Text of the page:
Genealogical documentation standards used by the Associated Clan MacLeod Societies (ACMS)

Adapted from an original article by James A Ayars, formerly genealogy coordinator of ACMS

The descendants of Leod have a long and interesting history. As time passes, however, that history becomes increasingly difficult to reconstruct. It is hoped that this Genealogy section of the website will assist the efforts of Clan Historians and Genealogical Researchers as they attempt to trace their various family lines, and to recover the stories of their past.

One of the pressing needs for the Associated Clan MacLeod Societies has been a standardised format for documenting the history and genealogy of the Clan. This document is an attempt to meet that need. It is hoped that every genealogical and historical researcher will abide by these standard forms for the preservation of the Clan’s history for future generations.


It is standard genealogical procedure to identify what kind of information is being documented, whether a birth, a death, a marriage, or a migration, etc. It may be any short word or phrase which accurately identifies the kind of event information documented in the reference. This identifier comes first in a documentation reference. It is sometimes preceded by an exclamation point, always CAPITALIZED, and always terminated with a COLON [:].



The exclamation point is an optional item. For those using genealogical software on a computer, the exclamation point marks the reference as something to be included whenever making a printout of an individual or group record, or when generating a GEDCOM transfer file. It permanently attaches the reference to the individual.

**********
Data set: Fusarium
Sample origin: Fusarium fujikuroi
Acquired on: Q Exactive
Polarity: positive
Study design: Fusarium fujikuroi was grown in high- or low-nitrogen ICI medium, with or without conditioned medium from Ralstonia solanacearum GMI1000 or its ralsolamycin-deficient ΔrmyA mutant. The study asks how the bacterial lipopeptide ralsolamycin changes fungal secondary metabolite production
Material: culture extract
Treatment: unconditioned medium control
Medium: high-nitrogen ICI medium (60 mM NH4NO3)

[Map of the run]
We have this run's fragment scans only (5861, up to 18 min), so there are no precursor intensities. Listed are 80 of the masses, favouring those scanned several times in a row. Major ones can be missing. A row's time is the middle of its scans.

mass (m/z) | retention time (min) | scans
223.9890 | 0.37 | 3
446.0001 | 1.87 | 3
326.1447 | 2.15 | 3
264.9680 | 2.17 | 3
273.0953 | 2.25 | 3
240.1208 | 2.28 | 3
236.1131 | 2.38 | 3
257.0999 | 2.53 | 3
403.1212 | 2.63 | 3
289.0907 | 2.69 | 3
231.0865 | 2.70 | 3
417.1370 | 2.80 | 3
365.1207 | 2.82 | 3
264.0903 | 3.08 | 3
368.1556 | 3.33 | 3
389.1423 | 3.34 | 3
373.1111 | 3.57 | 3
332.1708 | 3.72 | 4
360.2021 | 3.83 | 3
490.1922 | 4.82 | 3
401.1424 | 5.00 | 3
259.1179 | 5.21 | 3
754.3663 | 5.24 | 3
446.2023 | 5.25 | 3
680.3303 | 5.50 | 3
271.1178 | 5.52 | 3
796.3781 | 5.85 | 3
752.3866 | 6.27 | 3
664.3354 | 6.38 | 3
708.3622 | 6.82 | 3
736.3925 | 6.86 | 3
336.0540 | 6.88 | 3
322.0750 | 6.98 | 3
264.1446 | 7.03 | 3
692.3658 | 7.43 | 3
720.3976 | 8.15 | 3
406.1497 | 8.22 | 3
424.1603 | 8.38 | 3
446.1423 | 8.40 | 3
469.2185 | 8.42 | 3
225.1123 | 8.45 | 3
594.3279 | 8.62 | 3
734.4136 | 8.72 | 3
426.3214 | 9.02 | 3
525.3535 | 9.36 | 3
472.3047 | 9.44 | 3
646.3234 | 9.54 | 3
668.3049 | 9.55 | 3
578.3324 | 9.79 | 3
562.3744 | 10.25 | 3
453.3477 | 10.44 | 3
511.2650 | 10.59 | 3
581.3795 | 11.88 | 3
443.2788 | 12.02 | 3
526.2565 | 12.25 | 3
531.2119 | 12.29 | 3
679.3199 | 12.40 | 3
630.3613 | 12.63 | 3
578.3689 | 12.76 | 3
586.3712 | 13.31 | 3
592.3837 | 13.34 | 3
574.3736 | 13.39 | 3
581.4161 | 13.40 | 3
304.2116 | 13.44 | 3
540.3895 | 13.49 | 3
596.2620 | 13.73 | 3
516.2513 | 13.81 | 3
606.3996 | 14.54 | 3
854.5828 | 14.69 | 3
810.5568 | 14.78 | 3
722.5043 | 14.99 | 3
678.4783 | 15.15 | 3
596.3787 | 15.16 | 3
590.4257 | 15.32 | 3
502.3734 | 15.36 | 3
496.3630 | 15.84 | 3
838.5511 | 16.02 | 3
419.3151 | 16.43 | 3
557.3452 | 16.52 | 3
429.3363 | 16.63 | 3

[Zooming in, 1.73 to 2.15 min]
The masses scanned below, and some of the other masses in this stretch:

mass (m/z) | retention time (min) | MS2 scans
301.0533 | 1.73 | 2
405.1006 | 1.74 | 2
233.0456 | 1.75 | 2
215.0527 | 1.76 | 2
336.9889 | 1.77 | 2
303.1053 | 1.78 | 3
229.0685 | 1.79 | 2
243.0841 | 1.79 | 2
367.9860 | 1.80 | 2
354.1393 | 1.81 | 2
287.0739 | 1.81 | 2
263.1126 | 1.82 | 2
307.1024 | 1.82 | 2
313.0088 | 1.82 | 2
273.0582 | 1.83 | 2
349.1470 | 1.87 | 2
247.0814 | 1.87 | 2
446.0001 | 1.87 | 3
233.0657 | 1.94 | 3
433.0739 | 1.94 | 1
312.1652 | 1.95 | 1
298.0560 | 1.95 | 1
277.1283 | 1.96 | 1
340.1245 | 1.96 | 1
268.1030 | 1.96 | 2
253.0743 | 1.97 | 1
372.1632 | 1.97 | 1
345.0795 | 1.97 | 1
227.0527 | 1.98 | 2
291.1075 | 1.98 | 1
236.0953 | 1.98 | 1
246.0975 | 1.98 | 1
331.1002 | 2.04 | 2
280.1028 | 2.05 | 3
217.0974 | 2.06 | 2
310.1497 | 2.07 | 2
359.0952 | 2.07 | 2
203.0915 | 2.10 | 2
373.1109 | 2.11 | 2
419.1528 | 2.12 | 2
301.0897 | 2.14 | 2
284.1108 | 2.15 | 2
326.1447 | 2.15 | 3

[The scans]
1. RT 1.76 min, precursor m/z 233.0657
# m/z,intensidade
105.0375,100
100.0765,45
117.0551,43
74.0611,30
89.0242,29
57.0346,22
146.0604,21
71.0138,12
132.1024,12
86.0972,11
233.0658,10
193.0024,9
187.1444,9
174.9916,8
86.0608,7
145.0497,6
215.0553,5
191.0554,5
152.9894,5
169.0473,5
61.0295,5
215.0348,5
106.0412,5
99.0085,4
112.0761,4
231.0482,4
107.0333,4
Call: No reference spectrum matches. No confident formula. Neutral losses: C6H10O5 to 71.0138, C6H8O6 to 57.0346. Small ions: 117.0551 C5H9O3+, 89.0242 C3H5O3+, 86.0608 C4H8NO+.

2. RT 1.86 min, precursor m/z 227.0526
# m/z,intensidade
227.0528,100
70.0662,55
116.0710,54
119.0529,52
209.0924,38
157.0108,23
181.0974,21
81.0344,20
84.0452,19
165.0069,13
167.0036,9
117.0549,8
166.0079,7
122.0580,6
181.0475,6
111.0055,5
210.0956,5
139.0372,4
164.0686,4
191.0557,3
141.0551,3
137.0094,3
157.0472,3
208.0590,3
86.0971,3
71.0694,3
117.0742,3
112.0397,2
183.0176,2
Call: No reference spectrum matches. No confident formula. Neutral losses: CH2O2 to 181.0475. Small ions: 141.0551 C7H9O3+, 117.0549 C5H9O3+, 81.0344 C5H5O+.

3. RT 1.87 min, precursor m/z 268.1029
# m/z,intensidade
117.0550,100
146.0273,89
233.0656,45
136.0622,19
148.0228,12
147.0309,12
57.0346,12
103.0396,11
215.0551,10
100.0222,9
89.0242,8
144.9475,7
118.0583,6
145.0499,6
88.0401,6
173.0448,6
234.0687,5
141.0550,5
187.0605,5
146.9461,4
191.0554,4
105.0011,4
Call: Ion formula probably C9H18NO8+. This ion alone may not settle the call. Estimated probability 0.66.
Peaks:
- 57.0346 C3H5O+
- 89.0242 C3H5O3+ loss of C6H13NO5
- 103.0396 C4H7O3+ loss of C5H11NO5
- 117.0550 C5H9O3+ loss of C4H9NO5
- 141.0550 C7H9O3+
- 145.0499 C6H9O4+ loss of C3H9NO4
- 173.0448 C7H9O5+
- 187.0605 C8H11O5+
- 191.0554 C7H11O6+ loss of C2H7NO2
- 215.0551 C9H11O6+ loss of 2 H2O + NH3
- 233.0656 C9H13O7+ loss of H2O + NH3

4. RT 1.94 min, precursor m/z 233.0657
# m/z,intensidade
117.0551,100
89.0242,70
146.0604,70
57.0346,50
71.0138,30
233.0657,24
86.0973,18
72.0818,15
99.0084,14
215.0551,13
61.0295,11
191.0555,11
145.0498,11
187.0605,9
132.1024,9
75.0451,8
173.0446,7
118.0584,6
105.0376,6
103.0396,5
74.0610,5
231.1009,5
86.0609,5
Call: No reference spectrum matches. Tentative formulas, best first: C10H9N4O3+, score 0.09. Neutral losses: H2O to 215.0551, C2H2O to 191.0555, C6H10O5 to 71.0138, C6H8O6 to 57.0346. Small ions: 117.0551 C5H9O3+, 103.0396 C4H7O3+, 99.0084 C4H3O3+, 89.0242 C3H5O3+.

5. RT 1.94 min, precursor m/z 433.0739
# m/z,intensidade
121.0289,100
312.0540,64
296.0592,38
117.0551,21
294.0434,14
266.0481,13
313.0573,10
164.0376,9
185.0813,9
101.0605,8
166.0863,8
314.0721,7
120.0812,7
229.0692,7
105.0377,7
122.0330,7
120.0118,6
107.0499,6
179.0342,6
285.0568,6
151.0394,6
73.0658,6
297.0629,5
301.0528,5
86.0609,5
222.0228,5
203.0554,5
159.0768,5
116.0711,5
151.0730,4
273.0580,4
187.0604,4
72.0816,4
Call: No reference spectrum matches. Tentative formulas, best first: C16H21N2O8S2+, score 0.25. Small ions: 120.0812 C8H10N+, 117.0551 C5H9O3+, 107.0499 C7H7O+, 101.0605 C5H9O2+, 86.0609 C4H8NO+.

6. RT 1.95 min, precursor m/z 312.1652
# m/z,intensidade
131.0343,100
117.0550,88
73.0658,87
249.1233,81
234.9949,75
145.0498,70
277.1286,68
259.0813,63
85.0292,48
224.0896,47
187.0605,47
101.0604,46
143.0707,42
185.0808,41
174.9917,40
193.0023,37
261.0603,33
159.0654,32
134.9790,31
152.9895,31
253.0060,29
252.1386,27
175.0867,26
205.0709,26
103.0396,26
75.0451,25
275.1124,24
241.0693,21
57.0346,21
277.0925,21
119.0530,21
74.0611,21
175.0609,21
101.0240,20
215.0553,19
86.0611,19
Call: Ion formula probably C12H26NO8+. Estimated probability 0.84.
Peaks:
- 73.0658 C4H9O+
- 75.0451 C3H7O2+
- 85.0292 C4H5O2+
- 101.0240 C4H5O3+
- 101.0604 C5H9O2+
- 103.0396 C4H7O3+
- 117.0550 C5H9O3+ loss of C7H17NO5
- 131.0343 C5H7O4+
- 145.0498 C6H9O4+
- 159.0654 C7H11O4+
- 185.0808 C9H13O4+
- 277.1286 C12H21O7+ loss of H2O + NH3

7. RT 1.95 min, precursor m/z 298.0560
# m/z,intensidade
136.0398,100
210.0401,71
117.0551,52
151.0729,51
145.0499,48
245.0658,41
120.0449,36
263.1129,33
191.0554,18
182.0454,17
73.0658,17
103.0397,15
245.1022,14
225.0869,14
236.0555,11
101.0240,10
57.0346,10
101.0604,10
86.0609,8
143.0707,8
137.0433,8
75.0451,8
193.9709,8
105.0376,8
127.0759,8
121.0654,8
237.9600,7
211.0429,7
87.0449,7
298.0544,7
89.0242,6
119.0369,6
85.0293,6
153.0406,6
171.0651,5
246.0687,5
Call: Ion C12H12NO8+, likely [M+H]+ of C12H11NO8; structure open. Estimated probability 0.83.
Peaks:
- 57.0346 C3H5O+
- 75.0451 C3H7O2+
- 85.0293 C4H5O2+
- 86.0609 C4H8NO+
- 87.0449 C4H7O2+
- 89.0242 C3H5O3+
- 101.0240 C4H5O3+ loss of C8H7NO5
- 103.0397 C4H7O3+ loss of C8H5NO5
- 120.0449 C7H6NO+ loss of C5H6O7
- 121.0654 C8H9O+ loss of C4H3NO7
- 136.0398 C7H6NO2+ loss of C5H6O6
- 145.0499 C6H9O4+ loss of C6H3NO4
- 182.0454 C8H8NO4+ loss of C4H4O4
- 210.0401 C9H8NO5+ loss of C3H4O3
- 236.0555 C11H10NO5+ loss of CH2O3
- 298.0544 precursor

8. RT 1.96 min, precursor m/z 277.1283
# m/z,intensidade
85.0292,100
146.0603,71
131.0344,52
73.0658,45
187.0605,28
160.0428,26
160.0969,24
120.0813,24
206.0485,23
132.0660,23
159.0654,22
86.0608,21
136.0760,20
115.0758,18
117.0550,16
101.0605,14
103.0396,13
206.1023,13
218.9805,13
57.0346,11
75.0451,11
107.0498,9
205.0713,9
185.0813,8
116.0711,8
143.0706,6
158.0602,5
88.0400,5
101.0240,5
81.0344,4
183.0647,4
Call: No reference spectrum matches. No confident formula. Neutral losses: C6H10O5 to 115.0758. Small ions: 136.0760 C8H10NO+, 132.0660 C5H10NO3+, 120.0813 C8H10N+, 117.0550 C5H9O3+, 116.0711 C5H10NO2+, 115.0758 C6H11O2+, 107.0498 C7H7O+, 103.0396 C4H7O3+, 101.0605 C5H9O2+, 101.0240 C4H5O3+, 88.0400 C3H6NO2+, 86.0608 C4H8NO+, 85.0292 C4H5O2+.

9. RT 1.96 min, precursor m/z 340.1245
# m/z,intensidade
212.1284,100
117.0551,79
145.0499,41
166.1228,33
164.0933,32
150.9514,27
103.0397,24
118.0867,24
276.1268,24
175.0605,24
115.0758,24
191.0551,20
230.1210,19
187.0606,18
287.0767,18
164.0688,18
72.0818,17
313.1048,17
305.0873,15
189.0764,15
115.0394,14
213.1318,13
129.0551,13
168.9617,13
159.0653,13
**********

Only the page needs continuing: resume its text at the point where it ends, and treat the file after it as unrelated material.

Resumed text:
Reference format

It is important to be able to find the reference for future verification. A significant frustration of researchers is to find a conflict between pieces of data, and not to be able to find which one may be in error. This is just one of many reasons for documentation of genealogical or historical data. Mistakes are made every day, by even the most conscientious people. The primary goal is accuracy! This prevents sending hapless researchers traveling down cul-de-sacs or information trails that lead nowhere. Any reference must include as much information as needed to find the data again, if need be. The kinds of information a reference to a source should have are:

  1. Author of the source (if known).
  2. Title of article, if from a magazine or other serial publication.
  3. Title of the book, magazine, diary, letter, or written work.
  4. Publisher (if a published work).
  5. Place of Publication (if a published work).
  6. Year of Publication (in case there are other, later, possibly revised, editions)
  7. Page reference.
  8. Location of the source, in case it is rare or difficult to find.
  9. Optional comments about the nature or contents of the source which may be helpful to others in the future.

The typical format for a reference to a source of information looks like this:

Name of the Author, “Name of the Article”, TITLE OF THE PUBLICATION, Volume Information, Publisher Information, Place of Publication, Date of Publication, Page Reference. Comments


The format for documentation of genealogical or historical data is as follows:

!IDENTIFICATION OF TYPE OF SOURCE: Name of Author, “Title of Magazine Article”, TITLE OF PUBLICATION, Volume Information, Publisher, Place of Publication, Date of Publication, Page Reference. Comments

If any piece of information is missing from the source, such as the name of the author, it should be noted that it is missing.

Good luck in your research!